WITHOUT. SEX. UNDERSTANDING ASEXUALITY. A Presentation by Megan Dishman. Presentation Outline. Purpose behind Research Survey Analysis of Results The Reality of Asexuality The Asexuality Visibility and Education Network Videos from the Asexual Community
A Presentation by Megan Dishman
Sex is everywhere…
Look at our society.
except in the asexual community.
From the time we are old enough to watch television and movies, we are constantly exposed to sexuality.
Although I had originally included a question asking for the participant’s zip code, I decided to only ask for age and sex due to the private and sensitive nature of my survey.
Questions 3 and 4 asked the participant to indicate his or her sexual orientation, and the age at which he or she first experienced sexual attraction. This was to ensure that I was receiving responses from a variety of people.
Question 6, below, was implemented because I felt it was important to hear how familiar people “thought” they were with asexuality.
Question 7 asked participants to rate their levels of sexual attraction to members of the same sex and members of the opposite sex. This question was important because it is similar to the Kinsey scale, shown below.
Dr. Alfred Kinsey developed this scale to determine how an individual’s sexual orientation correlated with his or her sexual attraction and activities. The scale ranges from 0, exclusively heterosexual, to 6, exclusively homosexual.
This question is very essential to the survey, because it illuminates the ideology behind asexuality. I wanted to see how much sexual attraction influences the participant’s choice of partners. I offered an “Other” option because I realized there could be special circumstances surrounding this question.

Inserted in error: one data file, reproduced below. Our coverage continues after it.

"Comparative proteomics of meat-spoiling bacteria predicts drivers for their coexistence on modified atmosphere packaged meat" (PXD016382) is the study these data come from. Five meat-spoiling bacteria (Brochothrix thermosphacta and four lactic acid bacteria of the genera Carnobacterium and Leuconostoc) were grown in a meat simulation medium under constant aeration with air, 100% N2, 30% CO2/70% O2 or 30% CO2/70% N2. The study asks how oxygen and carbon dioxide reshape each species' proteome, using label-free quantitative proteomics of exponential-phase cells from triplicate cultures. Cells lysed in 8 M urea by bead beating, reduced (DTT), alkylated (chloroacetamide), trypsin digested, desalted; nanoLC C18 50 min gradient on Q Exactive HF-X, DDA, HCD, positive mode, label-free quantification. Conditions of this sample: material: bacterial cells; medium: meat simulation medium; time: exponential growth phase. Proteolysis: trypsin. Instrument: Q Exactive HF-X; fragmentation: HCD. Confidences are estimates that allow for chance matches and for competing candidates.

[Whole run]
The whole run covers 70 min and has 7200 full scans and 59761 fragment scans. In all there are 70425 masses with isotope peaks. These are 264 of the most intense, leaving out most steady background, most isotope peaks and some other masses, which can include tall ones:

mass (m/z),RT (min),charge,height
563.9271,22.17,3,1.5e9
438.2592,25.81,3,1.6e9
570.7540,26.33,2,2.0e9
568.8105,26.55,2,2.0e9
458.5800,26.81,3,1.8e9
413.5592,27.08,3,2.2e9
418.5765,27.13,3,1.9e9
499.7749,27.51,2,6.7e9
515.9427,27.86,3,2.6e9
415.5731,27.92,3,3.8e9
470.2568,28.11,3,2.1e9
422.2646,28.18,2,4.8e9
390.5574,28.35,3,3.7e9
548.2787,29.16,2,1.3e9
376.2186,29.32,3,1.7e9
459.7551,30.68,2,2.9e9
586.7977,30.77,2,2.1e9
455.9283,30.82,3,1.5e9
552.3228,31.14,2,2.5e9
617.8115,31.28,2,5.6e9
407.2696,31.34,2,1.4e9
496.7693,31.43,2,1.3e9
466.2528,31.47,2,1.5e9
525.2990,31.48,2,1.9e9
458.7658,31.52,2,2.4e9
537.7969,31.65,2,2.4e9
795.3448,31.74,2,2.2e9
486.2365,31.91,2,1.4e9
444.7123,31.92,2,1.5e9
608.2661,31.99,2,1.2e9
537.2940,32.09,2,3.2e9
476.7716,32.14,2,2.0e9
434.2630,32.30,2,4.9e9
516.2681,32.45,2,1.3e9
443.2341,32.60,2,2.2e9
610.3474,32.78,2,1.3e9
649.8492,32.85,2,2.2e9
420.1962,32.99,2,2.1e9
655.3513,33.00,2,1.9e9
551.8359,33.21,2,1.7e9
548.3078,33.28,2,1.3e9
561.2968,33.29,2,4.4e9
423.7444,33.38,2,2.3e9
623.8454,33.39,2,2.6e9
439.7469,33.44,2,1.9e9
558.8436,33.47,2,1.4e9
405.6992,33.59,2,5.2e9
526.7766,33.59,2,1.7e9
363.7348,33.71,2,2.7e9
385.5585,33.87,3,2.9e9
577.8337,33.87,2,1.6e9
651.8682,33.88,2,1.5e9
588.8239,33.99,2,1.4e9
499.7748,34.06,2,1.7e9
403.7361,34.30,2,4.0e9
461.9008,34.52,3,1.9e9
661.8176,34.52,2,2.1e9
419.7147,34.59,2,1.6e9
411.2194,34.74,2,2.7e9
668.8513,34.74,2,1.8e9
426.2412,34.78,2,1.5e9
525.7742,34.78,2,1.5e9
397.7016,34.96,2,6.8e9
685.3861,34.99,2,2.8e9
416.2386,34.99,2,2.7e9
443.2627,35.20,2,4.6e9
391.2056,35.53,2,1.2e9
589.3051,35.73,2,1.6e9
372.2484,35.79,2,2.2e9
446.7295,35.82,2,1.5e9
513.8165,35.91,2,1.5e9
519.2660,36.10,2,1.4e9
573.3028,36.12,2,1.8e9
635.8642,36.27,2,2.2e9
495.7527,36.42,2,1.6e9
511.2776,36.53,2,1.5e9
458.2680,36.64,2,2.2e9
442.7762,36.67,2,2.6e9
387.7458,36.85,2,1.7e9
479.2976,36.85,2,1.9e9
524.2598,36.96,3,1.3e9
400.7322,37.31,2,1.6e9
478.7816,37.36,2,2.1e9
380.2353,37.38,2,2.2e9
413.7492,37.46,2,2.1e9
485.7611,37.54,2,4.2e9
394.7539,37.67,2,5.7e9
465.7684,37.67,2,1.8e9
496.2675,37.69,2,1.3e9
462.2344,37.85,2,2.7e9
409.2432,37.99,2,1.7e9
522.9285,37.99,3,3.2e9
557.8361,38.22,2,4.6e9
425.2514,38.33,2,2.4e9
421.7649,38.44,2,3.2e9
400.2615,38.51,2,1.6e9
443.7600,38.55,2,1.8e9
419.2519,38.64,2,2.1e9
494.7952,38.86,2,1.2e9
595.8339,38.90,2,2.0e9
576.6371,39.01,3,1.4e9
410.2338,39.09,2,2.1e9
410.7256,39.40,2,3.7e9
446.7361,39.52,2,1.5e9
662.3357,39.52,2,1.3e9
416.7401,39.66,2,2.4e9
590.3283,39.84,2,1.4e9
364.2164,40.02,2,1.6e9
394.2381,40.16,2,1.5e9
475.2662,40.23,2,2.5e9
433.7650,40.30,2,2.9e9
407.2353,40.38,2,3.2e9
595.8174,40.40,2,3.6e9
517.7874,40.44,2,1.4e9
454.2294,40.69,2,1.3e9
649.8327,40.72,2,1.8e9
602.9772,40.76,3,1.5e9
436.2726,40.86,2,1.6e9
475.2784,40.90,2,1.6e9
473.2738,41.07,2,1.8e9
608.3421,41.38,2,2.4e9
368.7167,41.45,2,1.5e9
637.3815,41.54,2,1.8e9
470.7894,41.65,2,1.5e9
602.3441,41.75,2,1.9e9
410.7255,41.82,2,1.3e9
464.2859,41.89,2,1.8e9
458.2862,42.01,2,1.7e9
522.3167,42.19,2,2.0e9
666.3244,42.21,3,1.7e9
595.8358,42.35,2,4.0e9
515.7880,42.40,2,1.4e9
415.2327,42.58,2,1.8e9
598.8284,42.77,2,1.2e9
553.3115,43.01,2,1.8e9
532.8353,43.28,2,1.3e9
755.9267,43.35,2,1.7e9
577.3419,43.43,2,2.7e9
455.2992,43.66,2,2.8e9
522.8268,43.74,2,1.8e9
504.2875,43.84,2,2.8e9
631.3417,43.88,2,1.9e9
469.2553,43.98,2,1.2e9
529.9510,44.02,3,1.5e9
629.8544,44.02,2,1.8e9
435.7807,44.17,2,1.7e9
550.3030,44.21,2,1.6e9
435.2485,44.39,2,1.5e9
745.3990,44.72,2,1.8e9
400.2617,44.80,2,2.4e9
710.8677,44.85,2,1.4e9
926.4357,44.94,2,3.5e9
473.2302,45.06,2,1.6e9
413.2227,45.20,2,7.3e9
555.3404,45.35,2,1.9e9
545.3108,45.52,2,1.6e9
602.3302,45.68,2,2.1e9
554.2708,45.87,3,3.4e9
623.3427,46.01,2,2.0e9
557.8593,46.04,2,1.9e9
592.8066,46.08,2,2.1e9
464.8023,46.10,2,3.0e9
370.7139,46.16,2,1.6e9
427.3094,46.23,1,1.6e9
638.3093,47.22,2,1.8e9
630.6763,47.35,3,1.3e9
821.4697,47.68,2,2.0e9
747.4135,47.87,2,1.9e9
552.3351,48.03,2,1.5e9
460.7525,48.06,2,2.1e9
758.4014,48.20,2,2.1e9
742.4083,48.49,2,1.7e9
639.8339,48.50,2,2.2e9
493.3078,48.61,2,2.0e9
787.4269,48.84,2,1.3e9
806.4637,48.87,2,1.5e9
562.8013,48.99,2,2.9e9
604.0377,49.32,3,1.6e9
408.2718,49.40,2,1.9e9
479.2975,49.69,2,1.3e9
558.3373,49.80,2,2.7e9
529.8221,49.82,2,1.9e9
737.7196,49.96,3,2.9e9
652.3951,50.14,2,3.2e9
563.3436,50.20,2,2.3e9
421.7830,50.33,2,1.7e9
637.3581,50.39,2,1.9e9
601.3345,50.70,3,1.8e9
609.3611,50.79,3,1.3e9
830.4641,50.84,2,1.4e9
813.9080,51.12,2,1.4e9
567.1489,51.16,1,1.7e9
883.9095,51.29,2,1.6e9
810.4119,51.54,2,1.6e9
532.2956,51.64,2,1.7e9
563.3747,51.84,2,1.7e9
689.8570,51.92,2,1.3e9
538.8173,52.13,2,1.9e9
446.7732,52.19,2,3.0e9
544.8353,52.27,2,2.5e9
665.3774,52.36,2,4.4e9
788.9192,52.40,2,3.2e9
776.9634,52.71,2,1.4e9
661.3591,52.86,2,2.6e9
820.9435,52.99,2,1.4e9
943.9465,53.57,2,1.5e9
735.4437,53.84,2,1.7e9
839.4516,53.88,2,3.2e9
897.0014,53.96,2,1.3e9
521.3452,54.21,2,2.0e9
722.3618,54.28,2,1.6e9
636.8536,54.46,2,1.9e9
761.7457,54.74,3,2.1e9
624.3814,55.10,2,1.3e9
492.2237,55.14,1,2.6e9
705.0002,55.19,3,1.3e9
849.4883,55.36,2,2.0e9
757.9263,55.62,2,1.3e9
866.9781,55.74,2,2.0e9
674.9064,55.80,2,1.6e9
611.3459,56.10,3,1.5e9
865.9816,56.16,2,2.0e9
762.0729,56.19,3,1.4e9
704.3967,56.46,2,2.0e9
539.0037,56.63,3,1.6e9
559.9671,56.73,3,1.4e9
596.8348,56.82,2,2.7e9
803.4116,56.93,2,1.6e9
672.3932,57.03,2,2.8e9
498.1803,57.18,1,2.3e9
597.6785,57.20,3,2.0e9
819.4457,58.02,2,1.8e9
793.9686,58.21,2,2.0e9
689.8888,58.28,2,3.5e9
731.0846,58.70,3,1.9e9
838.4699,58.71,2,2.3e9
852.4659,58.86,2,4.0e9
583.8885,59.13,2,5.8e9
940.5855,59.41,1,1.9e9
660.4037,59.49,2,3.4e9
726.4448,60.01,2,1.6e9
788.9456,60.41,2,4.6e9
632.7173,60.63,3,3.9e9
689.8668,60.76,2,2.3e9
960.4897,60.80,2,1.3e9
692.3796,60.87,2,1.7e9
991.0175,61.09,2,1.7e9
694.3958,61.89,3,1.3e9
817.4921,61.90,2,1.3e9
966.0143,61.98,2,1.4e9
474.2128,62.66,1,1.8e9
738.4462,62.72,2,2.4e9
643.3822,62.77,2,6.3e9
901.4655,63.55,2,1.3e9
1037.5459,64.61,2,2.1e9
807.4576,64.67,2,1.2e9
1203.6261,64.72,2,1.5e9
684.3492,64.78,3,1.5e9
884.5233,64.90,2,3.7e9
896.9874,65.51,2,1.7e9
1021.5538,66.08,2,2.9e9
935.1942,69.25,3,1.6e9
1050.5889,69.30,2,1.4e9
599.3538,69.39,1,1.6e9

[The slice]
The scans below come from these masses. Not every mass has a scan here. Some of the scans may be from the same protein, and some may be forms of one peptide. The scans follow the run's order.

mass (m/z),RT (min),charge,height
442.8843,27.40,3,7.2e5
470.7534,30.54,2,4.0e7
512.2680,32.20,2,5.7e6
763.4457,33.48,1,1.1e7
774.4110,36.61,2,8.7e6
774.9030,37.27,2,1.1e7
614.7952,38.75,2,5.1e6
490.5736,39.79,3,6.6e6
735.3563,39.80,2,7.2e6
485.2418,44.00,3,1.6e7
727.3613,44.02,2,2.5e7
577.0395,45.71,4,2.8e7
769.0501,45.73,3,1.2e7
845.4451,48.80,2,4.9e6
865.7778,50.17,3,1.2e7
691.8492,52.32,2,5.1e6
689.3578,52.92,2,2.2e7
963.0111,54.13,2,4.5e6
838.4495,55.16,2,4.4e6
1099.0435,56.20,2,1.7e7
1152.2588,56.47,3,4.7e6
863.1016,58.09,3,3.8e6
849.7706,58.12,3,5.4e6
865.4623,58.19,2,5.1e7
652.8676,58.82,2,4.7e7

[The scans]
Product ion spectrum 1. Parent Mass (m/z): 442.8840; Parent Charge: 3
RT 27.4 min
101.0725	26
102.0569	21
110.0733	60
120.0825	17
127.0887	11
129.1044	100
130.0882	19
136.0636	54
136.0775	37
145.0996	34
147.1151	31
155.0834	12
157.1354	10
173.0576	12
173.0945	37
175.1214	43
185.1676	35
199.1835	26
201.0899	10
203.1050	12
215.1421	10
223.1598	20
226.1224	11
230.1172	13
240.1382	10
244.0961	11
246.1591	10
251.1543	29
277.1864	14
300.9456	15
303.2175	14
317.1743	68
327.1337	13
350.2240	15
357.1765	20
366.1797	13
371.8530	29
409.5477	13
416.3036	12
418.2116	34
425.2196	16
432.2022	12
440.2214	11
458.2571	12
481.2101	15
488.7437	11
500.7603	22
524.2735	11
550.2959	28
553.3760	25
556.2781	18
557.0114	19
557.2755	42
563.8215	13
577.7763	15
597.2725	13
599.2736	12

The final two questions are directly related to asexuality.
Question 9 asks if the participant believes that two people can have a “sexless” relationship.
Finally, Question 10 asks the participant to choose the definition of asexuality. I used common wrong definitions of asexuality.
Question 1. What is your age?
65% of those surveyed were between 18 and 20 years old.
Only 5 participants were under the age of 18; and 5 were over the age of 25.
I did not find a significant difference in the responses of any of the age groups.
Question 2. What is your gender?
33 women and 22 men took my survey.
The distribution of my survey was widespread, and I did not calculate the number of men and women that I sent it to.
Question 3. Sexual Orientation
Of the 55 people that completed my survey, 47 (85%) indicated that they are heterosexual.
4 individuals (7%) identified as bisexual.
2 individuals (4%) indicated that they are homosexual, and another 2 individuals
(4%) stated that they are questioning their sexualities. Not surprisingly, none of the subjects identify as asexual.
Question 5. Have you ever questioned your sexuality?
Question 4. At what age did you first experience sexual attraction?
The responses to this question ranged from 5 years old to 19 years old. Two participants answered “Never”. 47% of the participants stated that they first experienced sexual attraction between the ages of 10 and 13.
An overwhelming 20 (36%) participants admitted to having questioned
one time or
Question 6. How familiar are you with the term “asexuality”?
There was nearly a 3-way tie between somewhat, fairly, and very familiar with the meaning of the term. This means that 77.3% of those surveyed felt that they were at least somewhat familiar with the term “asexuality”.